Daesh fighters move to Syria’s Idlib, clash with factions — sources

A phoo taken on February 9, 2018 in the countryside of Idlib, where Syrian government forces are conducting a major offensive. (AFP)
Updated 10 February 2018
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Daesh fighters move to Syria’s Idlib, clash with factions — sources

BEIRUT: Daesh fighters clashed with Syrian insurgents in the northwestern province of Idlib on Friday, a monitoring group and a rebel commander said, accusing pro-government forces of opening a corridor for the extremists to reach the region.
The Syrian Observatory for Human Rights said government forces had allowed Daesh fighters to leave a besieged pocket of territory at the intersection of Aleppo, Idlib and Hama provinces, and then go to southern Idlib.
A military news outlet run by Lebanon’s Hezbollah, which is fighting on the Syrian government side, reported gains for the army and its allies against Daesh in that pocket, but made no mention of the militants being allowed to leave.
A commander in the alliance fighting alongside Syria’s army said the Daesh militants left the enclave. “The pocket is finished. A crossing was opened till they exited, and then it was closed,” the commander said.
The Syrian military could not be reached for comment.
“The regime started the operation against this pocket seven days ago, suddenly they were able to take 80 villages and towns after giving them a corridor,” said Rami Abdulrahman, director of the Observatory, a Britain-based war monitoring group.
Hasan Hajj Ali, commander of the Free Idlib Army rebel group, confirmed the report. Ali said his fighters were taking part in clashes against some 200 Islamic State fighters who had arrived in southern Idlib early on Friday.
“This morning at dawn we were surprised by the joint treachery by the regime and Daesh,” he told Reuters. Clashes were under way in the village of Lweibdeh, he said. “They have six armored vehicles with them.”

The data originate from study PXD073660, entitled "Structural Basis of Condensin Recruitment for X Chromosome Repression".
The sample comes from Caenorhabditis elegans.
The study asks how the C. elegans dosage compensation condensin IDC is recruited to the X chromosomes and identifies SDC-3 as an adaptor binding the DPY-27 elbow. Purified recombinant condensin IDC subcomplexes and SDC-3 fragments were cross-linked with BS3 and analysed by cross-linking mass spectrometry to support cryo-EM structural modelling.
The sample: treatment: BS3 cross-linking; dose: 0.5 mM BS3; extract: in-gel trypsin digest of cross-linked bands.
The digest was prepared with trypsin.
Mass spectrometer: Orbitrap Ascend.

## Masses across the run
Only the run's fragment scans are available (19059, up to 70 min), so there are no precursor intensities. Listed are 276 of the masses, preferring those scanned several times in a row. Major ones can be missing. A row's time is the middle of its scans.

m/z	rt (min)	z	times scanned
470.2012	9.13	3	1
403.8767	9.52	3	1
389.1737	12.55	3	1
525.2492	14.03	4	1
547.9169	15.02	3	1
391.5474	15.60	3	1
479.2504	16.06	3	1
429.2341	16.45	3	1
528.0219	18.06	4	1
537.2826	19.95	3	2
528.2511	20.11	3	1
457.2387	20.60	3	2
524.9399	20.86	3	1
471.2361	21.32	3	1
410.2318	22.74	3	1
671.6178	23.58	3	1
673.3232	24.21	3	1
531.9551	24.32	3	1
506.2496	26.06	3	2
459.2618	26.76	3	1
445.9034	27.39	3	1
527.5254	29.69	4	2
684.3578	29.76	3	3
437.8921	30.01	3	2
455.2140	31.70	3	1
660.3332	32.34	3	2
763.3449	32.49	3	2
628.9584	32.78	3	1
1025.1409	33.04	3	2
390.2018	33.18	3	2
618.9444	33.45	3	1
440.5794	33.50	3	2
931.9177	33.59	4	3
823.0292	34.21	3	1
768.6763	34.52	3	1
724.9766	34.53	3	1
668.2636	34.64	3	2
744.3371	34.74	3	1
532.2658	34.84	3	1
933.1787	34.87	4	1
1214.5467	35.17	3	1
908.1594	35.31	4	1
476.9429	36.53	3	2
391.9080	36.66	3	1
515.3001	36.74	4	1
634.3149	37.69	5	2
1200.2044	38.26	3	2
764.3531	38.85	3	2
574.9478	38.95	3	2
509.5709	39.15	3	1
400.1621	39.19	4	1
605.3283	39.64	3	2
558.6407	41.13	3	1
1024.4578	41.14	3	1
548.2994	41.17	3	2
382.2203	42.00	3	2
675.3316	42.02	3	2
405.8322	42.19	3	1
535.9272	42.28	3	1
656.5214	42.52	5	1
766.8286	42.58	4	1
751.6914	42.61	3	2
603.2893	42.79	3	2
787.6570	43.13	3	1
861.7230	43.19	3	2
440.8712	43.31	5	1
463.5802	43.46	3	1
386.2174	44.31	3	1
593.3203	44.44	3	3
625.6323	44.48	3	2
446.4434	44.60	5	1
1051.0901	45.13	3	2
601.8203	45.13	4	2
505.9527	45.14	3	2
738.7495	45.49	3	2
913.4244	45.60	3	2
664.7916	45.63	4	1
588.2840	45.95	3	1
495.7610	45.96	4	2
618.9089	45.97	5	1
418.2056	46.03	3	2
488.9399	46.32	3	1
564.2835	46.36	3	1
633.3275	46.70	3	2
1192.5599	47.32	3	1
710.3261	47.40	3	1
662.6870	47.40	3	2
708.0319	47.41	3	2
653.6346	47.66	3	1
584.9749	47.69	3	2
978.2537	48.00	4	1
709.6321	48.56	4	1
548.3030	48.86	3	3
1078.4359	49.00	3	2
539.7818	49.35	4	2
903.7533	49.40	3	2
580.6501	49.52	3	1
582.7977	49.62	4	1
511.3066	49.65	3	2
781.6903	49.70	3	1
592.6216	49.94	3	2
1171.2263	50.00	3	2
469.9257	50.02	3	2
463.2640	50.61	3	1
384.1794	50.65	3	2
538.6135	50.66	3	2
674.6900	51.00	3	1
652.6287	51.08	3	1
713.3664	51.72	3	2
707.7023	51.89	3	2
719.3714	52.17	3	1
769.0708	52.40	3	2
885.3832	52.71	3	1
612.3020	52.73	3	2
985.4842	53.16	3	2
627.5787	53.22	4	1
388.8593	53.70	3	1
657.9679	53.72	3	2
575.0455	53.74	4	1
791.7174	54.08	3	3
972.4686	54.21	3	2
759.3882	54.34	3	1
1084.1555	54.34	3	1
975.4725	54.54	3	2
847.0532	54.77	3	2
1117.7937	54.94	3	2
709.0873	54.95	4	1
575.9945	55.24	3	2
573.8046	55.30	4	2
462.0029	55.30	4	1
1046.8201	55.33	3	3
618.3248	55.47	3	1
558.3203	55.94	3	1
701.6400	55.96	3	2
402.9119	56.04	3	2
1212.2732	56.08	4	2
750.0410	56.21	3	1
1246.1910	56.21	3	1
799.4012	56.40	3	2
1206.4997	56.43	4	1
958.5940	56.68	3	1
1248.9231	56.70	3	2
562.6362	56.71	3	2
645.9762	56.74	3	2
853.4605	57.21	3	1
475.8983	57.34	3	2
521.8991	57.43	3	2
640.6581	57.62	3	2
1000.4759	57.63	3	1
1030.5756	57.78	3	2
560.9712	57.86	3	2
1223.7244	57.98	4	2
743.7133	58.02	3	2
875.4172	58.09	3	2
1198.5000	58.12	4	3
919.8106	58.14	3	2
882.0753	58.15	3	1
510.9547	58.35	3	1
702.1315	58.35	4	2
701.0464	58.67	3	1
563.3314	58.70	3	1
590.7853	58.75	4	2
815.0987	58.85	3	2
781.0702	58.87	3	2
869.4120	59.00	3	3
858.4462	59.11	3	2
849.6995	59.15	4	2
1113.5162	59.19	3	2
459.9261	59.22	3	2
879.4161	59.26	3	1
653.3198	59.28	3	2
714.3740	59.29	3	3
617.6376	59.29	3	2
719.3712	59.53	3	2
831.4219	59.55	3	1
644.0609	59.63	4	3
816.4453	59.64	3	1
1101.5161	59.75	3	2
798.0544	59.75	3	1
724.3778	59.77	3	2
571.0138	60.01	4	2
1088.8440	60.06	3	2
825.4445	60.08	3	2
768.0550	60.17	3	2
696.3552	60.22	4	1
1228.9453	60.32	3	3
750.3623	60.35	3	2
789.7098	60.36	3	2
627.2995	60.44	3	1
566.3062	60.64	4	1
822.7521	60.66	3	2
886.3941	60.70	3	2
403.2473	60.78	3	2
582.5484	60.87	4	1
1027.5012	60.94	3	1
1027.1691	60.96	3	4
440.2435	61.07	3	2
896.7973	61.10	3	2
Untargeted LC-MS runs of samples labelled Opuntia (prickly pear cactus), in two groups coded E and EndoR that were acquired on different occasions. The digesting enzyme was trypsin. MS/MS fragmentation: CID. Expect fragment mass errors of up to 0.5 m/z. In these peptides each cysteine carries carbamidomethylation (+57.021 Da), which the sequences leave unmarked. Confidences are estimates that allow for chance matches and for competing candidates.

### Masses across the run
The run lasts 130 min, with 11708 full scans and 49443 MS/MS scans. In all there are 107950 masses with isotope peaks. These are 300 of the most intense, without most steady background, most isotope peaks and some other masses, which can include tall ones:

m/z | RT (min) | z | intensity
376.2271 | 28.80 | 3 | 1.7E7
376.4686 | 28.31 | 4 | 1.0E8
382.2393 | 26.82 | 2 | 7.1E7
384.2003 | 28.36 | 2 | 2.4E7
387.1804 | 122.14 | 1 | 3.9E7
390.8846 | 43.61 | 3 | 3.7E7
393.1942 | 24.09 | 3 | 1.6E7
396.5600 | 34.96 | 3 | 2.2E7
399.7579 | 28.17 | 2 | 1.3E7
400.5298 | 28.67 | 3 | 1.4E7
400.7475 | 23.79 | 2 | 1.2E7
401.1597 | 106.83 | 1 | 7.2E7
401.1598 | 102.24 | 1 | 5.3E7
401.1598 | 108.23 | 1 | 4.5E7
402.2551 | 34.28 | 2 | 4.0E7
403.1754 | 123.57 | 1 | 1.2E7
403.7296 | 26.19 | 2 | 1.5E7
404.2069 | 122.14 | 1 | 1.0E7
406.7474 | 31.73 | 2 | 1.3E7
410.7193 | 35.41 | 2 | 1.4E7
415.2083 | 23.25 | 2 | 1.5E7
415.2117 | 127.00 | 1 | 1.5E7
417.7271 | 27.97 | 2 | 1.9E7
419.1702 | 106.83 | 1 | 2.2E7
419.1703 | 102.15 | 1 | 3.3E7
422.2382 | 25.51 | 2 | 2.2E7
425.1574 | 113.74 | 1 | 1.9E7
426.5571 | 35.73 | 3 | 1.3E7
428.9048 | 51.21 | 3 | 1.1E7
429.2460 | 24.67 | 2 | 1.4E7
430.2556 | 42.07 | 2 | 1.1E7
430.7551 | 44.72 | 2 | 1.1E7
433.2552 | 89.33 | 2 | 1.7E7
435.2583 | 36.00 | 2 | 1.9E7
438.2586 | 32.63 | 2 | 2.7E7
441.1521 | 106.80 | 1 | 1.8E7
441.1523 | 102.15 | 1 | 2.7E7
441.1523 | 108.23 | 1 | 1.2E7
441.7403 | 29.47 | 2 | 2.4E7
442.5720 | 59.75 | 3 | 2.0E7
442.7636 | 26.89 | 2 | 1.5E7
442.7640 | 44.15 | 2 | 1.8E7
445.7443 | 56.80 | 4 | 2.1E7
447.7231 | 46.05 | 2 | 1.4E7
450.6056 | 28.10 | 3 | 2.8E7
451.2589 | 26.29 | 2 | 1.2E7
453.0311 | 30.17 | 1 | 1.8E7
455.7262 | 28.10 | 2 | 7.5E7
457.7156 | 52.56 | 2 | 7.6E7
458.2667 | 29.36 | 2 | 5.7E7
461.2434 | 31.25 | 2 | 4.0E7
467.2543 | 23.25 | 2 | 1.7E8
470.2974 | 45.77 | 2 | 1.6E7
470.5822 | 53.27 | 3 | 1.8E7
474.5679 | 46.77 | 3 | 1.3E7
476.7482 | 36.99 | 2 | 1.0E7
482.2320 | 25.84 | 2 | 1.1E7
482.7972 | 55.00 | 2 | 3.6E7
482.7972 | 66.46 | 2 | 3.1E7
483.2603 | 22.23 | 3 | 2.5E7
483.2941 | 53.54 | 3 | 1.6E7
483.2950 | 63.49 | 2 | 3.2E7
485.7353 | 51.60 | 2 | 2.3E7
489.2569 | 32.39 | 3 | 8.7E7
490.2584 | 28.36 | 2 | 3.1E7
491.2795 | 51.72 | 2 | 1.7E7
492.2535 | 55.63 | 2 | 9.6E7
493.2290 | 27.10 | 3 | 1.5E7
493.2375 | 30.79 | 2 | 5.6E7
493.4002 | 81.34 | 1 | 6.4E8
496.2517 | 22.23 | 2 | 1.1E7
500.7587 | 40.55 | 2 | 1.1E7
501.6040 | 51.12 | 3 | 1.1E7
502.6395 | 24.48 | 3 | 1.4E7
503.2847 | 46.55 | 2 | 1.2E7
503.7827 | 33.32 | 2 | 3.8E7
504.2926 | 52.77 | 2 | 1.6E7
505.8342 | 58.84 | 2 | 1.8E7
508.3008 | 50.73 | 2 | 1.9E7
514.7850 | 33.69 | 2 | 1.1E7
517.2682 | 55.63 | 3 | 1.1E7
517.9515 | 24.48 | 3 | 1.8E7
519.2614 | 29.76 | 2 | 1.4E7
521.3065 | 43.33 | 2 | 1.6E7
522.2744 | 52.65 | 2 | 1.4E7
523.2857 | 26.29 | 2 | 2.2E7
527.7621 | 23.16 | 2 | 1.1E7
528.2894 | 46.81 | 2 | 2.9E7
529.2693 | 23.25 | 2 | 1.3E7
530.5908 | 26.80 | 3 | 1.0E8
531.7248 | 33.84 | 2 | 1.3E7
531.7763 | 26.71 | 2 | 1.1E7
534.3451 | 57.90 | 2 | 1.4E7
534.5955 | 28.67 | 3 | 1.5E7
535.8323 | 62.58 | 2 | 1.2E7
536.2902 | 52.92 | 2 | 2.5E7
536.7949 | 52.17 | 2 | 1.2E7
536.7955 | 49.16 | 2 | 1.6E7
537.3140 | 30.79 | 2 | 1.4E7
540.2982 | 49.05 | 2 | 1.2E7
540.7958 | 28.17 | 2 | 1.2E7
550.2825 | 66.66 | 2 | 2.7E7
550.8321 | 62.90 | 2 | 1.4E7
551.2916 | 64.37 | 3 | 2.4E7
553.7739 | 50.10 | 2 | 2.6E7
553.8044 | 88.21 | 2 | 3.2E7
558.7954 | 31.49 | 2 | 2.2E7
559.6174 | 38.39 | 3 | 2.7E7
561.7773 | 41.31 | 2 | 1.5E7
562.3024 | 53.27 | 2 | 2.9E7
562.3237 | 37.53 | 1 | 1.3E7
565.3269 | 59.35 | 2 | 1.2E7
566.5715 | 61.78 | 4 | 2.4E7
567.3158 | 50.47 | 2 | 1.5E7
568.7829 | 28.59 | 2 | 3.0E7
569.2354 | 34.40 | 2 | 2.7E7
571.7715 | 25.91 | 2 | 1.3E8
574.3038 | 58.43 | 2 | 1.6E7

A source in the Ahrar Al-Sham faction said Daesh fighters had pushed into south Idlib from government territory.
“The rebel factions are repelling Daesh attempts to advance,” the source said. “The regime’s militias opened a gap helping the besieged Daesh forces pass.”
Idlib is the largest chunk of Syrian territory held by insuirgent factions opposed to President Bashar Assad’s government. Extremist factions including Al-Qaeda’s former affiliate in the Syrian war dominate the province.


Philippine government to strengthen pre-departure program for Kuwait-bound OFWs

Updated 41 min 53 sec ago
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Philippine government to strengthen pre-departure program for Kuwait-bound OFWs

DUBAI: The Philippine government is strengthening its pre-departure information and education program for Filipino workers bound for Kuwait, a senior labor official said on Thursday.
“[The latest government effort] should ensure that Overseas Filipino Workers (OFWs) [bound to Kuwait] know their rights and responsibilities,” Hans Leo J. Cacdac, administrator of the Overseas Workers Welfare Administration (OWWA) told Arab News.
An estimated 262,000 Filipinos are currently deployed in Kuwait, most of them employed as household service workers. There are about 10 million OFWs spread in 170 countries, with one million in Saudi Arabia alone, followed by the United Arab Emirates, Singapore, Hong Kong and Qatar, among others.
“We are also boosting our personnel complement in POLO (Philippine Overseas Labor Office) Kuwait, through augmentation personnel and more regular plantilla personnel,” Cacdac said.
Labor and migration expert Emmanuel Geslani earlier commented that the labor situation in Kuwait, where there was high incidence of abuse and deaths specially among household workers, was partly to due a lack of welfare officers to monitor OFWs’ situation.
President Rodrigo Duterte in February imposed a ban on the deployment of workers to Kuwait, after being angered with the reports of abuse including the death of Joanna Demafelis, whose body was dumped in a freezer in an abandoned apartment.
“There were many complaints that abuse cases lodged before labor officials in Kuwait were not being acted upon. This may have eventually led to the unfortunate ‘rescue videos’ incident,” Geslani. “But generally, employers are willing to give up their employees especially if there is coordination with Kuwait police.”
Philippine-Kuwaiti diplomatic and labor relations hit their lowest last month, with the Filipino ambassador expelled and some embassy officials arrested, when videos of supposed rescue of distressed OFWs went viral and angered the Gulf nation for affronting its sovereignty.
Both countries, however, earlier this month signed an agreement that will further protect Filipino workers in the Gulf nation particularly household services workers, who can now keep their passports – or by embassy personnel – and also own mobiles phones aside from having a day off once a week. The Philippine government lifted the deployment ban to Kuwait last week.
“We will be part of the POLO team that will monitor compliance with the MOA, particularly in the area of welfare and protection of OFWs,” Cacdac said.